Bill Coore and Ben Crenshaw made the sprawling route atop an old hilly pineapple plantation in 1991 and it is unique in many ways, starting with the par of 73. There is only one par 3. on the nine par-37, the 11th 164 yards, which presents a backdrop of the Pacific Ocean. Second, no other course on the PGA Tour places so much emphasis on the ground game. The wide, firm slopes force players to read the contours and hit a shot that represents the expected bounce and roll, much like the classic Scottish and Irish ties. The last puzzle to be solved is the wind. Stealing the ball with the correct trajectory is often essential for success in Kapalua.
Most exhilarating is the 18th par 5, which, even at 668 yards, is usually accessed in two over much of the course, as it plunges downhill and to the left, with the ocean beyond. Greedy players who shoot any shot will likely find a canyon filled with jungle on the left. Play too cautiously, short and straight, however, and an awkward approach awaits you with a stern right-to-left slope. It’s a perfect risk-reward ratio.
The last word: âLooking at the ocean, you see whales there. Growing up in South Georgia, I never saw this and never thought I would see this in my life. Playing on a golf course like this is amazing. I love it. It’s just a very special place. It’s hard to put into words. This is one of my favorite golf tournaments. I would love to start each year by starting here. – Harris English, winner of the Sentry Tournament of Champions (2021)
Grand Reserve Golf Club (Championship Course) | Rio Grande, Puerto Rico
PGA Tour Event: Puerto Rico Open
The current version of the Puerto Rico Open of the PGA Tour dates back to 2008, with winners including Tony Finau in 2016, Viktor Hovland in 2020 and Branden Grace in 2021. While the host course is in its third name since then. era, the layout of the tournament has not changed. At one time a Trump branded course, then later known by its original name, Coco Beach, Grand Reserve features a muscular 7,551-yard Tom Kite design that plays out at par 72.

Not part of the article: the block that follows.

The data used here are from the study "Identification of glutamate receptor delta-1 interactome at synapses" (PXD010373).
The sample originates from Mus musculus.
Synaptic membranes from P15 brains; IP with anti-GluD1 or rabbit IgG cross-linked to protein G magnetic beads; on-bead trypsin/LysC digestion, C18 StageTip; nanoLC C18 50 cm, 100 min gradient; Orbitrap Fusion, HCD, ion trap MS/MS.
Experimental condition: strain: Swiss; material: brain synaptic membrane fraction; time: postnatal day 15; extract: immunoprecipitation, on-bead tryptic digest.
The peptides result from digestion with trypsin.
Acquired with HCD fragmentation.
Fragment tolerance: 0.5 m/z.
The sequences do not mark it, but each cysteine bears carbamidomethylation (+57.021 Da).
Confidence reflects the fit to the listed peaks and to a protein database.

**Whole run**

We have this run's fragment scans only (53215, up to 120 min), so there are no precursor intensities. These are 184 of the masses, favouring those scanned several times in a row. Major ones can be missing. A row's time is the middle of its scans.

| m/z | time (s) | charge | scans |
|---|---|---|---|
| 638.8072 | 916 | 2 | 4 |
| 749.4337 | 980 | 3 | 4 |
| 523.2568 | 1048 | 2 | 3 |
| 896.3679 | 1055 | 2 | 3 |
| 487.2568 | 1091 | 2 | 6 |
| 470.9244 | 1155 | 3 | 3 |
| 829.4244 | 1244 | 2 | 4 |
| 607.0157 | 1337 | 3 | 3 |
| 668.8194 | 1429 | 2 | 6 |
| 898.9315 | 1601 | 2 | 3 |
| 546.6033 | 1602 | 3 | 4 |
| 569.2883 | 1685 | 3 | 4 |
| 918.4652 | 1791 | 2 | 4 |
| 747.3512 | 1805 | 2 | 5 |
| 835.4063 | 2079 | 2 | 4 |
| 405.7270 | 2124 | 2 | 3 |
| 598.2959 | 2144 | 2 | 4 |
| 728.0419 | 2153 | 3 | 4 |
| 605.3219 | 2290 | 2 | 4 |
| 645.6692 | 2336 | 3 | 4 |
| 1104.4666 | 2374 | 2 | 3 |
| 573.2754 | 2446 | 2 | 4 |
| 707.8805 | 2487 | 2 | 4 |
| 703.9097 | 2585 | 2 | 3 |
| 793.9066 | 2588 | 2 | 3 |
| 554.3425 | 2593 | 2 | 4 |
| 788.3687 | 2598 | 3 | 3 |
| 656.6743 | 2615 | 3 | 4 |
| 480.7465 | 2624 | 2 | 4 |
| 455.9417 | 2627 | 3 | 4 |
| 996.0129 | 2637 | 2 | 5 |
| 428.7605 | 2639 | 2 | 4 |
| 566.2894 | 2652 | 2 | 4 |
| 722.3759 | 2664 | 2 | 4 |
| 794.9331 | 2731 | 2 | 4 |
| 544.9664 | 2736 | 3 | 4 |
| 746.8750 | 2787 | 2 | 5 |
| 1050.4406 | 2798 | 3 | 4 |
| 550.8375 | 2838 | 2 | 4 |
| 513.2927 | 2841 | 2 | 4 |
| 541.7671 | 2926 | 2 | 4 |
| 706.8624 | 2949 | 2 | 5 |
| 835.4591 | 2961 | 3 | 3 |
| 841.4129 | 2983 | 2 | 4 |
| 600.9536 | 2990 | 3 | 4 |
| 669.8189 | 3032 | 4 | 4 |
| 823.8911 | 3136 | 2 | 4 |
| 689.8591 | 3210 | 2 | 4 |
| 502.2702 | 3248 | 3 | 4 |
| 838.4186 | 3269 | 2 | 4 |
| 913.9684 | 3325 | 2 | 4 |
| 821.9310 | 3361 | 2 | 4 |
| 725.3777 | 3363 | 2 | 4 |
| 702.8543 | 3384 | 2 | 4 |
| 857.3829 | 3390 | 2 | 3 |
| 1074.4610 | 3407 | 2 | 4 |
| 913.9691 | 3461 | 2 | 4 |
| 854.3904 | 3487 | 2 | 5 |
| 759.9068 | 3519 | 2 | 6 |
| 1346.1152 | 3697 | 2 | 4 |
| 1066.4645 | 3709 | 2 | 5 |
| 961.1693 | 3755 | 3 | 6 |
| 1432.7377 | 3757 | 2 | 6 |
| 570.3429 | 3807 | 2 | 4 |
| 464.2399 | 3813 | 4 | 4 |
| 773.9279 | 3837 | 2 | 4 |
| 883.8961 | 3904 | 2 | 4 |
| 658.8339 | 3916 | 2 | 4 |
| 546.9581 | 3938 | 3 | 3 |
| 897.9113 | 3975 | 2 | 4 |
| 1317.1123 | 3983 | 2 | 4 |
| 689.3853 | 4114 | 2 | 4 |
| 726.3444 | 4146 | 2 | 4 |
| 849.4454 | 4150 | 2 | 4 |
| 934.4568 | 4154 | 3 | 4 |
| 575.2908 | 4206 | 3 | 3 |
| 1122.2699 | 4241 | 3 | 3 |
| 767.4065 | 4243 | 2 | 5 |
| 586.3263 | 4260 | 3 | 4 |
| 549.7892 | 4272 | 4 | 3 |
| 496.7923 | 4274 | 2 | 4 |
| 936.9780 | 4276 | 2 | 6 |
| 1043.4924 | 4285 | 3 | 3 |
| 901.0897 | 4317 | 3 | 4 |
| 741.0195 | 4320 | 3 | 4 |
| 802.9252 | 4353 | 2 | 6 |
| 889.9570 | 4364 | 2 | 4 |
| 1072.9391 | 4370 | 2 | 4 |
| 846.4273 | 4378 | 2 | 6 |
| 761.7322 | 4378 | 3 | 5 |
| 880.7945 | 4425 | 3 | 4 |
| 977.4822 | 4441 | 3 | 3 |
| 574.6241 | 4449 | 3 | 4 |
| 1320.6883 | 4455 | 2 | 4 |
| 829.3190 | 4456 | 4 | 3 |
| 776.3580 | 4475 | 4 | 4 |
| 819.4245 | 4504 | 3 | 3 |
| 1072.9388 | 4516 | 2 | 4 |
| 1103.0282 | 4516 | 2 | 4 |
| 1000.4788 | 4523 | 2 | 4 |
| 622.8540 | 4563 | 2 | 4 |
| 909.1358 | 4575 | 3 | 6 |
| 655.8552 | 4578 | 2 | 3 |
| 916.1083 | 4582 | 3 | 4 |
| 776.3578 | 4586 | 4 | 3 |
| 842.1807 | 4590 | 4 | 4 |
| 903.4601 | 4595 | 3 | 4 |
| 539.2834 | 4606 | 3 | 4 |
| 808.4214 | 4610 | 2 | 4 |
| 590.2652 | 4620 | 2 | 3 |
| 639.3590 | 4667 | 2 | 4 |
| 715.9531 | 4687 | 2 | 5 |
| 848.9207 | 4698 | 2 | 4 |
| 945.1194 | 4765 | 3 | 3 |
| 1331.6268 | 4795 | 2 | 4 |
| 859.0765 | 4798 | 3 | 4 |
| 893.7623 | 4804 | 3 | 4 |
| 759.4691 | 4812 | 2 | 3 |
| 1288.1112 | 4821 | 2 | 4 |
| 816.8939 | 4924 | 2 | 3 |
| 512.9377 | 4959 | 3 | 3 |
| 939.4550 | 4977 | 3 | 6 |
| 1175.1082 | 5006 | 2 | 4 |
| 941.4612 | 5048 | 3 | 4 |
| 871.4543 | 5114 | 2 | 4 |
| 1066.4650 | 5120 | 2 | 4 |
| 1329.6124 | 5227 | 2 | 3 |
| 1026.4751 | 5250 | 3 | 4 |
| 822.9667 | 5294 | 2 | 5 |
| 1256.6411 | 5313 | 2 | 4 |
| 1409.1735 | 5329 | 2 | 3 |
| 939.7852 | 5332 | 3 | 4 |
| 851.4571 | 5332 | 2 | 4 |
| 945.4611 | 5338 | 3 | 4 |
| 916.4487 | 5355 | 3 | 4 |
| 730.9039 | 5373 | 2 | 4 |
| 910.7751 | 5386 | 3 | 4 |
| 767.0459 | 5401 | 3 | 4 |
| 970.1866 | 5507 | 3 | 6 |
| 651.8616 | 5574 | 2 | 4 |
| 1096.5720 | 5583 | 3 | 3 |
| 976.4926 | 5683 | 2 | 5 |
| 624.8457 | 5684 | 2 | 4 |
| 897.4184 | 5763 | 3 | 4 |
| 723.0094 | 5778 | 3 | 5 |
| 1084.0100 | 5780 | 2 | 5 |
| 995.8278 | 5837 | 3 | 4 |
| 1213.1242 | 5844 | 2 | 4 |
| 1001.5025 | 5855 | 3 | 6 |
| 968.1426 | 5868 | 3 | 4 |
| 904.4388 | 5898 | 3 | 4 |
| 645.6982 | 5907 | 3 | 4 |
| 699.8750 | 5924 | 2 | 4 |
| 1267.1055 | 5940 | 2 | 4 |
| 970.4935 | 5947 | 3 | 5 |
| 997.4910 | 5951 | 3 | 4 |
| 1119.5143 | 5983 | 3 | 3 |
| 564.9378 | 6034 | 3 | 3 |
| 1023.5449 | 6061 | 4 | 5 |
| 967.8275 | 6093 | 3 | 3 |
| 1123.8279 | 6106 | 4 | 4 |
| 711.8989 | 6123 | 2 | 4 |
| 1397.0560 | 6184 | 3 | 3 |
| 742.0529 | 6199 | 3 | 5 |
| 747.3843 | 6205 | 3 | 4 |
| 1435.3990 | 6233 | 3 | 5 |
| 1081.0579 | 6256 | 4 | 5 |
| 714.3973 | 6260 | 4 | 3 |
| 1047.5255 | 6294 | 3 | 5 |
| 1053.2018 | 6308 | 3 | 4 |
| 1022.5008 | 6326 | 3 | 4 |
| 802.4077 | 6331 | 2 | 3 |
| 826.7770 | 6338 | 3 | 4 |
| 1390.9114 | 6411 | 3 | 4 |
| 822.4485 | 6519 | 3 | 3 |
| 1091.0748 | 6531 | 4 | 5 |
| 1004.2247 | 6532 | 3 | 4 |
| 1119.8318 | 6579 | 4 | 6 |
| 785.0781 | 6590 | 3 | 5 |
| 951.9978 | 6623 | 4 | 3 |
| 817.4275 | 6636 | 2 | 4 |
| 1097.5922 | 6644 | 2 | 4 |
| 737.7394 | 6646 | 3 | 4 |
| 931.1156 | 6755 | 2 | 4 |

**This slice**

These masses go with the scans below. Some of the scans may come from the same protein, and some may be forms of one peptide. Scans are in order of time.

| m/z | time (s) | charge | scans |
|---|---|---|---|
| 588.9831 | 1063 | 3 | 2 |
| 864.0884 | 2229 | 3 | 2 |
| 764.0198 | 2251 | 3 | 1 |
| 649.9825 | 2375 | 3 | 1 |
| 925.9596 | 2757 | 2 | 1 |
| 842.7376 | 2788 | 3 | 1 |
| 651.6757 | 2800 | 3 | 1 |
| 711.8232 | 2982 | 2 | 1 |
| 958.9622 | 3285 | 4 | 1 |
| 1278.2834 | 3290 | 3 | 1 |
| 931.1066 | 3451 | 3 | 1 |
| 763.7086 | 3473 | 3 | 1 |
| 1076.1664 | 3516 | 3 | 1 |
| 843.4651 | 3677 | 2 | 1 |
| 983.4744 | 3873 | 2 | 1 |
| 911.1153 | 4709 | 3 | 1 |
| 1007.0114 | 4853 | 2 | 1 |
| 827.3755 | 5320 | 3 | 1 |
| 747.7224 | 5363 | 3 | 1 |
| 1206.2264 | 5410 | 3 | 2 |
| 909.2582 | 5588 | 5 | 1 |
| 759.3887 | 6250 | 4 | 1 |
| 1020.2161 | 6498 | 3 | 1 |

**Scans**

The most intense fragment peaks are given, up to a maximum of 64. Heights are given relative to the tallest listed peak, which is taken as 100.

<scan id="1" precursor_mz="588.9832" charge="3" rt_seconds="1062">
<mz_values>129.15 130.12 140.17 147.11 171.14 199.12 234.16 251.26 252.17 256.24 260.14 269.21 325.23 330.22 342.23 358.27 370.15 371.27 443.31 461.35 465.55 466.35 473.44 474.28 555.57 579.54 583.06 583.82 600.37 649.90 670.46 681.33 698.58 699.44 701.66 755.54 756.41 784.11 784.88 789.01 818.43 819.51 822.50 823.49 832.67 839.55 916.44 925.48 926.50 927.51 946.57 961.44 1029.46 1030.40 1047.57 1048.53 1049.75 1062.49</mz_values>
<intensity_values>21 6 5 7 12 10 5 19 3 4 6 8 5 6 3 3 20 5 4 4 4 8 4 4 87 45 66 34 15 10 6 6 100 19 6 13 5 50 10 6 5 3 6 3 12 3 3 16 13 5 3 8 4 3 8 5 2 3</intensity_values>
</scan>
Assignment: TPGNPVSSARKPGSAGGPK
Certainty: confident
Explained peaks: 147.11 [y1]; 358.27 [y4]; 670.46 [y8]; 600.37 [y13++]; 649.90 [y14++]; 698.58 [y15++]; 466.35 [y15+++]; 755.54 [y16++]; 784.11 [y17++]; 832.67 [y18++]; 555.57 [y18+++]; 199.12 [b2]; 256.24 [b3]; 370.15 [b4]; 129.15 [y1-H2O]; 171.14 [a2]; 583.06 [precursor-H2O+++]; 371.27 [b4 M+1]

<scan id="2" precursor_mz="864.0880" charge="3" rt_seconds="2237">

Located on the island’s north shore, 20 minutes east of San Juan, Grand Reserve doesn’t offer a lot of individually memorable holes, but as a solid and beautiful test of golf it undoubtedly passes. Tropical breezes, swaying palm trees, a plethora of lakes and bunkers, sweeping views of the sea and the legendary El Yunque rainforest 5 miles to the south lend it an appropriate character. With the Hyatt Regency Grand Reserve located next door, there is no difficulty in this Puerto Rican paradise.
The last word: âI love golf. It’s tropical, like Florida, where I live. I like the greens. I like the layout. – Michael Bradley, two-time winner of the Puerto Rico Open (2009, 2011)
Puntacana Resort and Club (Corales golf course at) | Punta Cana, Dominican Republic
PGA Tour Event: Corales Puntacana Resort and Club Championship
In March 2018, the PGA Tour hosted its very first event in the Dominican Republic. By choosing the Puntacana Resort and Club’s Corales course to host, the Tour has certainly passed the test of the eyes. In 2010, Tom Fazio draped Corales on top of a cliff along the Caribbean Sea. Its appeal was instantaneous. Shaken by the coastal breezes, the spacious 7,650-meter, par 72 layout is generously dotted with ponds, coconut palms, scrub-strewn stretches of sand and a host of elegant Fazio bunkers.
Unforgettable is the closing trio, collectively known as “El Codo del Diablo” – “the devil’s elbow”. The 461-yard, par-4 16th goes straight out to sea, while the 210-yard par 3 17 borders the bright blue danger. Yet the highlight of the show is the 18th par 4 of 501 yards that heads to the right, around a cliff, beach and surf sinkhole.
The last word: âThose last three holes are so hard – long, hard, into the wind. I hit 4 iron, 4 iron, 4 iron in these three greens. On the 18th, especially the second blow to that straight pin, with the wind blowing, I don’t think people realize how hard this hole is. – Joel Dahmen, winner of the Corales Puntacana Resort and Club Championship (2021)